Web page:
A Grand Valley-area explosives operation can stay open — at least for a couple more weeks. A Superior Court judge agreed to allow Orica Canada Inc. to carry on business as usual until an injunction hearing can be heard June 22 to 26.
Without the court’s approval, Orica would have been in violation of its federal licensing as of last Friday, when temporary approval granted in 2007 expired.
Last month East Luther Grand Valley council denied Orica’s applications for permanent status, as well as a two-year extension on temporary approval. The explosives company filed an Ontario Municipal Board (OMB) appeal and is seeking court approval to keep operating until the appeal is resolved.
At press time, a hearing date hasn’t been set.
“We are very pleased with the court’s decision today,” Orica vice-president Richard Brown said in a news release issued Thursday. “We are disappointed that we were forced to seek an urgent order from the court, but the town council’s refusal to allow Orica to continue to operate during the appeals process left us no choice.”
Township lawyer Jeff Wilker says the municipality was served with “voluminous motion materials” from Orica Wednesday evening, with the matter to be argued in court the following morning.
“The court has adjourned this matter to the week of (June) 22 so that the Township can provide a full and complete response in court to the Orica materials,” Wilker explains. “In the interim period, the status quo will remain without prejudice to the Township’s right to argue whether or not the court has the jurisdiction to grant the by-law extension sought by Orica. The Township remains opposed to Orica’s motion.”
“If they’re going to take us to court, we’re going to be defending our position,” adds Mayor John Oosterhof, referring to council’s decision to deny Orica’s requests.
ELGV lawyers will also defend council’s decision at the OMB, Oosterhof notes.
The Sideroad 21-22 property leased by Orica has been used for explosives storage since 1994 — largely without approval. Orica officially took over the facility last year and constructed a new multi-million dollar building there.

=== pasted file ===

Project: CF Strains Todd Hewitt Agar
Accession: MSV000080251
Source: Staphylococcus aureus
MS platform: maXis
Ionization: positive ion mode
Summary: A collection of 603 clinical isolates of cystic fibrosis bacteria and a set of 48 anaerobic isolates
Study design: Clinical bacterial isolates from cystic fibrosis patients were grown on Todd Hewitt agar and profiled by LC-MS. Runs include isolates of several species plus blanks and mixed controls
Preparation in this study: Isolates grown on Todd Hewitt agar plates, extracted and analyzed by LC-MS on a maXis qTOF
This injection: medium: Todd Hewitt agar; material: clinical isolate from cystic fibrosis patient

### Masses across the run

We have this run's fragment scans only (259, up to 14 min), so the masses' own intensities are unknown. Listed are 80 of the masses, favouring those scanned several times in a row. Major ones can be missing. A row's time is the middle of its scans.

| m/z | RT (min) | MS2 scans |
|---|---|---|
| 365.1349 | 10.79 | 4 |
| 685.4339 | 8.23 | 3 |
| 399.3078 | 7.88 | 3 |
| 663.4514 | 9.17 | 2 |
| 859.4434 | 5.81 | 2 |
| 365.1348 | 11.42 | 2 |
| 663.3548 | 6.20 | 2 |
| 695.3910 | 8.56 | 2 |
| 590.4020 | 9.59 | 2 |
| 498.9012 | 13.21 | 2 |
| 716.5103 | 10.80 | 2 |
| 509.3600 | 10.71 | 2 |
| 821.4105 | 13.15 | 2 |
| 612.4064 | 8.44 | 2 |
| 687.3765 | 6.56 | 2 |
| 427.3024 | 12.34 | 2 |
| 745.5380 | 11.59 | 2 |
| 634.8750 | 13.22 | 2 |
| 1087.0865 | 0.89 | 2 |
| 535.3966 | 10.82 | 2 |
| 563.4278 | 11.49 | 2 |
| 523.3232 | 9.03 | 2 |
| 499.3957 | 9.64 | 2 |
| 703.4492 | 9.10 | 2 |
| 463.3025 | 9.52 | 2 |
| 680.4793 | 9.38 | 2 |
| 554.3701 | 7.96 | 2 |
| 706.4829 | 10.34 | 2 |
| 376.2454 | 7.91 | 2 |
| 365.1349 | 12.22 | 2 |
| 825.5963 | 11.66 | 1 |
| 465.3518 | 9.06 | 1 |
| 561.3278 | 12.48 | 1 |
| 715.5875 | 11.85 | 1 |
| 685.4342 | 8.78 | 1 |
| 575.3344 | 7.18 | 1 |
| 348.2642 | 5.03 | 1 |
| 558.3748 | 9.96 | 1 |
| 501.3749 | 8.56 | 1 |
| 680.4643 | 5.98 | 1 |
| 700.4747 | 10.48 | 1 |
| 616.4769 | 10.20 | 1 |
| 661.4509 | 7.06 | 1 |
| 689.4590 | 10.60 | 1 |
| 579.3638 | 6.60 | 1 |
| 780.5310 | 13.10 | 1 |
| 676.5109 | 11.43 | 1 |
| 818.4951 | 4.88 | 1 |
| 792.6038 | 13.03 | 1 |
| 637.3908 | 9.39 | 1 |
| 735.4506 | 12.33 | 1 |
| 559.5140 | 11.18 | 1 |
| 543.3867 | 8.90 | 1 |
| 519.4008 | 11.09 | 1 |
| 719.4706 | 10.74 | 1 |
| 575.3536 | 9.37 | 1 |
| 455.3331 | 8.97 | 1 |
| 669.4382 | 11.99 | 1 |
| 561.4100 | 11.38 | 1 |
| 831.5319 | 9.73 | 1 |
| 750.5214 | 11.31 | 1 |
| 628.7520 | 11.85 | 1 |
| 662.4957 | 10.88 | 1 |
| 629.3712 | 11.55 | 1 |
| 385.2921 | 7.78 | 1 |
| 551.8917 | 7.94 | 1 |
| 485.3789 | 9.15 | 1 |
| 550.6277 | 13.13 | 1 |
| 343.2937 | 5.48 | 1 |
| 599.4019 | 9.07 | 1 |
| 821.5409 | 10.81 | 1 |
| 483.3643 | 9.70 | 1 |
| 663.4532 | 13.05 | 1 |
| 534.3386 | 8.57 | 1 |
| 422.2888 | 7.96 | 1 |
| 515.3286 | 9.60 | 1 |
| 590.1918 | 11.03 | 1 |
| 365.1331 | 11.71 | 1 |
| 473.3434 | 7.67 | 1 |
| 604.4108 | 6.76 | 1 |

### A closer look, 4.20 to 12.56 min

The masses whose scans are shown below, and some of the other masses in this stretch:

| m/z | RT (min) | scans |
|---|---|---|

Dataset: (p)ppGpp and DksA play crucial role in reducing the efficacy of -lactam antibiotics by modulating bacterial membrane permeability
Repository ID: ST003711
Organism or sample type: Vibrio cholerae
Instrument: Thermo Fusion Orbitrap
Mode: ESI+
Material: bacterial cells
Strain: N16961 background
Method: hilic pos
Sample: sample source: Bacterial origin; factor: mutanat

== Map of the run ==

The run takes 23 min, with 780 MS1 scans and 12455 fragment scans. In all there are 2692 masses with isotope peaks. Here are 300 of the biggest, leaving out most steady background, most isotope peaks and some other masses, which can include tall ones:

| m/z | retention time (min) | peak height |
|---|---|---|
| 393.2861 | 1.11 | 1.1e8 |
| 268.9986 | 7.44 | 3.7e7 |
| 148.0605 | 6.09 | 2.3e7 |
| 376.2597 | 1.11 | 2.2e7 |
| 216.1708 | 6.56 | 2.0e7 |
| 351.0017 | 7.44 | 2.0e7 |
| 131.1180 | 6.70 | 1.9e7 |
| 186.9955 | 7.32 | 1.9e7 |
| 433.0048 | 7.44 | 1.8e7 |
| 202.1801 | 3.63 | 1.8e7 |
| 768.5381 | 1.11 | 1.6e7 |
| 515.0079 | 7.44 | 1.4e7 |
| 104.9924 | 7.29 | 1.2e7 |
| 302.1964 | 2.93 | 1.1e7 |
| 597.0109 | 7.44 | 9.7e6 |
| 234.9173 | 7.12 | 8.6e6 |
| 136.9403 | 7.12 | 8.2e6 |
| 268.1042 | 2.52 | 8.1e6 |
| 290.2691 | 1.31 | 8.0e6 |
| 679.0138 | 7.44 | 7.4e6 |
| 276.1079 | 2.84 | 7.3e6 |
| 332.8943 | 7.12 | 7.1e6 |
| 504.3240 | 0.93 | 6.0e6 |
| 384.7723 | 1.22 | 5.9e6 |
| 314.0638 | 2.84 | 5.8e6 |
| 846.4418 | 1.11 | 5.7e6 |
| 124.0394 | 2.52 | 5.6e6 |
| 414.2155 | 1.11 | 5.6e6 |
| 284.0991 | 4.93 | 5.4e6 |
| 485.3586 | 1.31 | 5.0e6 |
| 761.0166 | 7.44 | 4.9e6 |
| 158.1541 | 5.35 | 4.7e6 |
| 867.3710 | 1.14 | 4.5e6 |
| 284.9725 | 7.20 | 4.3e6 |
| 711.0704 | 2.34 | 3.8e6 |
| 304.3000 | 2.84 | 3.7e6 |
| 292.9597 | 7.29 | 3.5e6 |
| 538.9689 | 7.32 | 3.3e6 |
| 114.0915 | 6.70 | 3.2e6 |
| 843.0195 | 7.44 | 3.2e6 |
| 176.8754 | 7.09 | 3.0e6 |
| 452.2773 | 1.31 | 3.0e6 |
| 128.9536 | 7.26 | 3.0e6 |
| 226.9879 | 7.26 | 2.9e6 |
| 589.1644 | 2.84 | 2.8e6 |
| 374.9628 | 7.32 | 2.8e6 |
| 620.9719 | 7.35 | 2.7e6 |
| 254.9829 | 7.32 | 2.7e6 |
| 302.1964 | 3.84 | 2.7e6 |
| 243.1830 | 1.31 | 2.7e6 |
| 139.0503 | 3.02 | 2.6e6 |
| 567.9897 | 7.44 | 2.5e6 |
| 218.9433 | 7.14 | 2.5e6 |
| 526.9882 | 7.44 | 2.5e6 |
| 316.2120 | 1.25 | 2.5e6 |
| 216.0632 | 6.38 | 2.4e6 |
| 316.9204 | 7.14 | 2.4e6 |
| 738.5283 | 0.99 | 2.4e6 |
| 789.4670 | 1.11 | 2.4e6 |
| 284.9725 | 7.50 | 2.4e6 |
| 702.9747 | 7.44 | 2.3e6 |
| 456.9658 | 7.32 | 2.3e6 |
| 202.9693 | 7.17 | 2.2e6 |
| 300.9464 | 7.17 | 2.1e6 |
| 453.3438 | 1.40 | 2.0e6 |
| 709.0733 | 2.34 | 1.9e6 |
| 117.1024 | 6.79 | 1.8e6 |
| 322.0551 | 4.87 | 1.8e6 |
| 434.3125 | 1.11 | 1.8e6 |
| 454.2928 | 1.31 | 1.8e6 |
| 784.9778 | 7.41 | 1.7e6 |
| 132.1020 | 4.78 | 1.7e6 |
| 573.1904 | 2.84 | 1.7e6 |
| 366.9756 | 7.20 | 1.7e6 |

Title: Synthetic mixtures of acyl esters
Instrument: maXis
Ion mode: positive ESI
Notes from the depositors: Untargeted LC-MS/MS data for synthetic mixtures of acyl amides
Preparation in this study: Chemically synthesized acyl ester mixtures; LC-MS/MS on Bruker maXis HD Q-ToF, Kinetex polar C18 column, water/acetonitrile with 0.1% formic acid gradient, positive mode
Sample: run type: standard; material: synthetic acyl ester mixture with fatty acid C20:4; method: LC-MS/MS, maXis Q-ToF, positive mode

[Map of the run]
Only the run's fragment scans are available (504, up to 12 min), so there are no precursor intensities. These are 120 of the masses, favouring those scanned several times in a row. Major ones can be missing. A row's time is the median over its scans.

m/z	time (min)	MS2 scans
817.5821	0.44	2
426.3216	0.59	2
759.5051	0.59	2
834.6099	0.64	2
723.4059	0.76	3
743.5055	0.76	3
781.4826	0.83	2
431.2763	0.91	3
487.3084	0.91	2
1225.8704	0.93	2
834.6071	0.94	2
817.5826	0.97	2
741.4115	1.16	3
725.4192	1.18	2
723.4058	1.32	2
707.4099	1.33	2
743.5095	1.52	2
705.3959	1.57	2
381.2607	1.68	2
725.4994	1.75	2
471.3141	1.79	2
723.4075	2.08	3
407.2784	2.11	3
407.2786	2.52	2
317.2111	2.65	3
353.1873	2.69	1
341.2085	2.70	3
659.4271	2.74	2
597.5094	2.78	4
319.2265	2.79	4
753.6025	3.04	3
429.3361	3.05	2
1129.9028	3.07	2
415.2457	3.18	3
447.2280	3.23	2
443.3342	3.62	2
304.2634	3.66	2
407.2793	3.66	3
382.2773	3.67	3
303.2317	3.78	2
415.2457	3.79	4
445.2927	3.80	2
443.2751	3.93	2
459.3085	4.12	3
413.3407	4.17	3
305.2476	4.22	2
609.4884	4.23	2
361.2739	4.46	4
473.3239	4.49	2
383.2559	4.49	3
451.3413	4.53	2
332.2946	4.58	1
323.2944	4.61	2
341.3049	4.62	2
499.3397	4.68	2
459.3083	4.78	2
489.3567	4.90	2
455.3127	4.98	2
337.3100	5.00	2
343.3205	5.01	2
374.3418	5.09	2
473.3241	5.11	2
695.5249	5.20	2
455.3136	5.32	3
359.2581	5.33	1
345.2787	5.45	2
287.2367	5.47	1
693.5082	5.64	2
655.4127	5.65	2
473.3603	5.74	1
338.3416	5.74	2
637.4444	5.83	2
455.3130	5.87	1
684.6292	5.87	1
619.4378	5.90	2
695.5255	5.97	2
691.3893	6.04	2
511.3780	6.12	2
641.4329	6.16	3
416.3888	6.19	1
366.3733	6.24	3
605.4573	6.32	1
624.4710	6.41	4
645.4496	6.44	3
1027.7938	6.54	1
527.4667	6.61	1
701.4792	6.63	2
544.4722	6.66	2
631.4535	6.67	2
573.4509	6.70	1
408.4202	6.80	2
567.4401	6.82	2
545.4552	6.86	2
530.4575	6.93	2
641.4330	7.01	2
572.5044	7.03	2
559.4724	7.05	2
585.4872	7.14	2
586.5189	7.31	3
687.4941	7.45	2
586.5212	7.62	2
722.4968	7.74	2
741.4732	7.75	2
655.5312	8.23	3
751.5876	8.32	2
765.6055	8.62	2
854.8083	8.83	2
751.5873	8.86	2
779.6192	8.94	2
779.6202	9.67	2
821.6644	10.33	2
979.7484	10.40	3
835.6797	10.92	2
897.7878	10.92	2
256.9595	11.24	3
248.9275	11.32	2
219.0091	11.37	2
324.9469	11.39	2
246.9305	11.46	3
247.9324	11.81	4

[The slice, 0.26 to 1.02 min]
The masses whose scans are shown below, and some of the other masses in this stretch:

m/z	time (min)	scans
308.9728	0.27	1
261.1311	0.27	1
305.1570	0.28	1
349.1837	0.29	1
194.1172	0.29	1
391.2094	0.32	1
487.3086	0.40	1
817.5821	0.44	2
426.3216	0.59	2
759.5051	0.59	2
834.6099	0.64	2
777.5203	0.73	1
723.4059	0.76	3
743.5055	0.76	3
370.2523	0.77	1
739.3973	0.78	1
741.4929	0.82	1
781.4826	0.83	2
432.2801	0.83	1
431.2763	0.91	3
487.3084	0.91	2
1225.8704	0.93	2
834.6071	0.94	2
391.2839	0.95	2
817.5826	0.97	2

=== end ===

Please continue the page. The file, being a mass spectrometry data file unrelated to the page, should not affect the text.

That site supplies explosives to gravel pits throughout southern Ontario.
“If Orica is forced to shut down its operations at Grand Valley even temporarily, Orica would not only incur significant financial costs, but would face enormous challenges meeting its customer’s ongoing demands,” Brown said.
“If we are forced to suspend operations, we will try to find alternatives,” adds company spokesperson Neal Mednick.
At two public meetings held earlier this year, Grand Valley residents and others raised concerns about the company’s operation, citing safety issues and the prospect of water contamination.
The facility, which includes a 60-tonne ammonium nitrate silo, neighbours Luther Marsh and isn’t far from the Grand River, which supplies drinking water to numerous downstream communities.
Following public outcry, Orica altered its proposal to include a spill containment cell around the ammonium nitrate silo and a revised emergency response plan. A hydrogeological study was also commissioned.
A grassroots association, known as Grand River Watershed Protection, formed in response to Orica’s proposal continues to oppose the plan.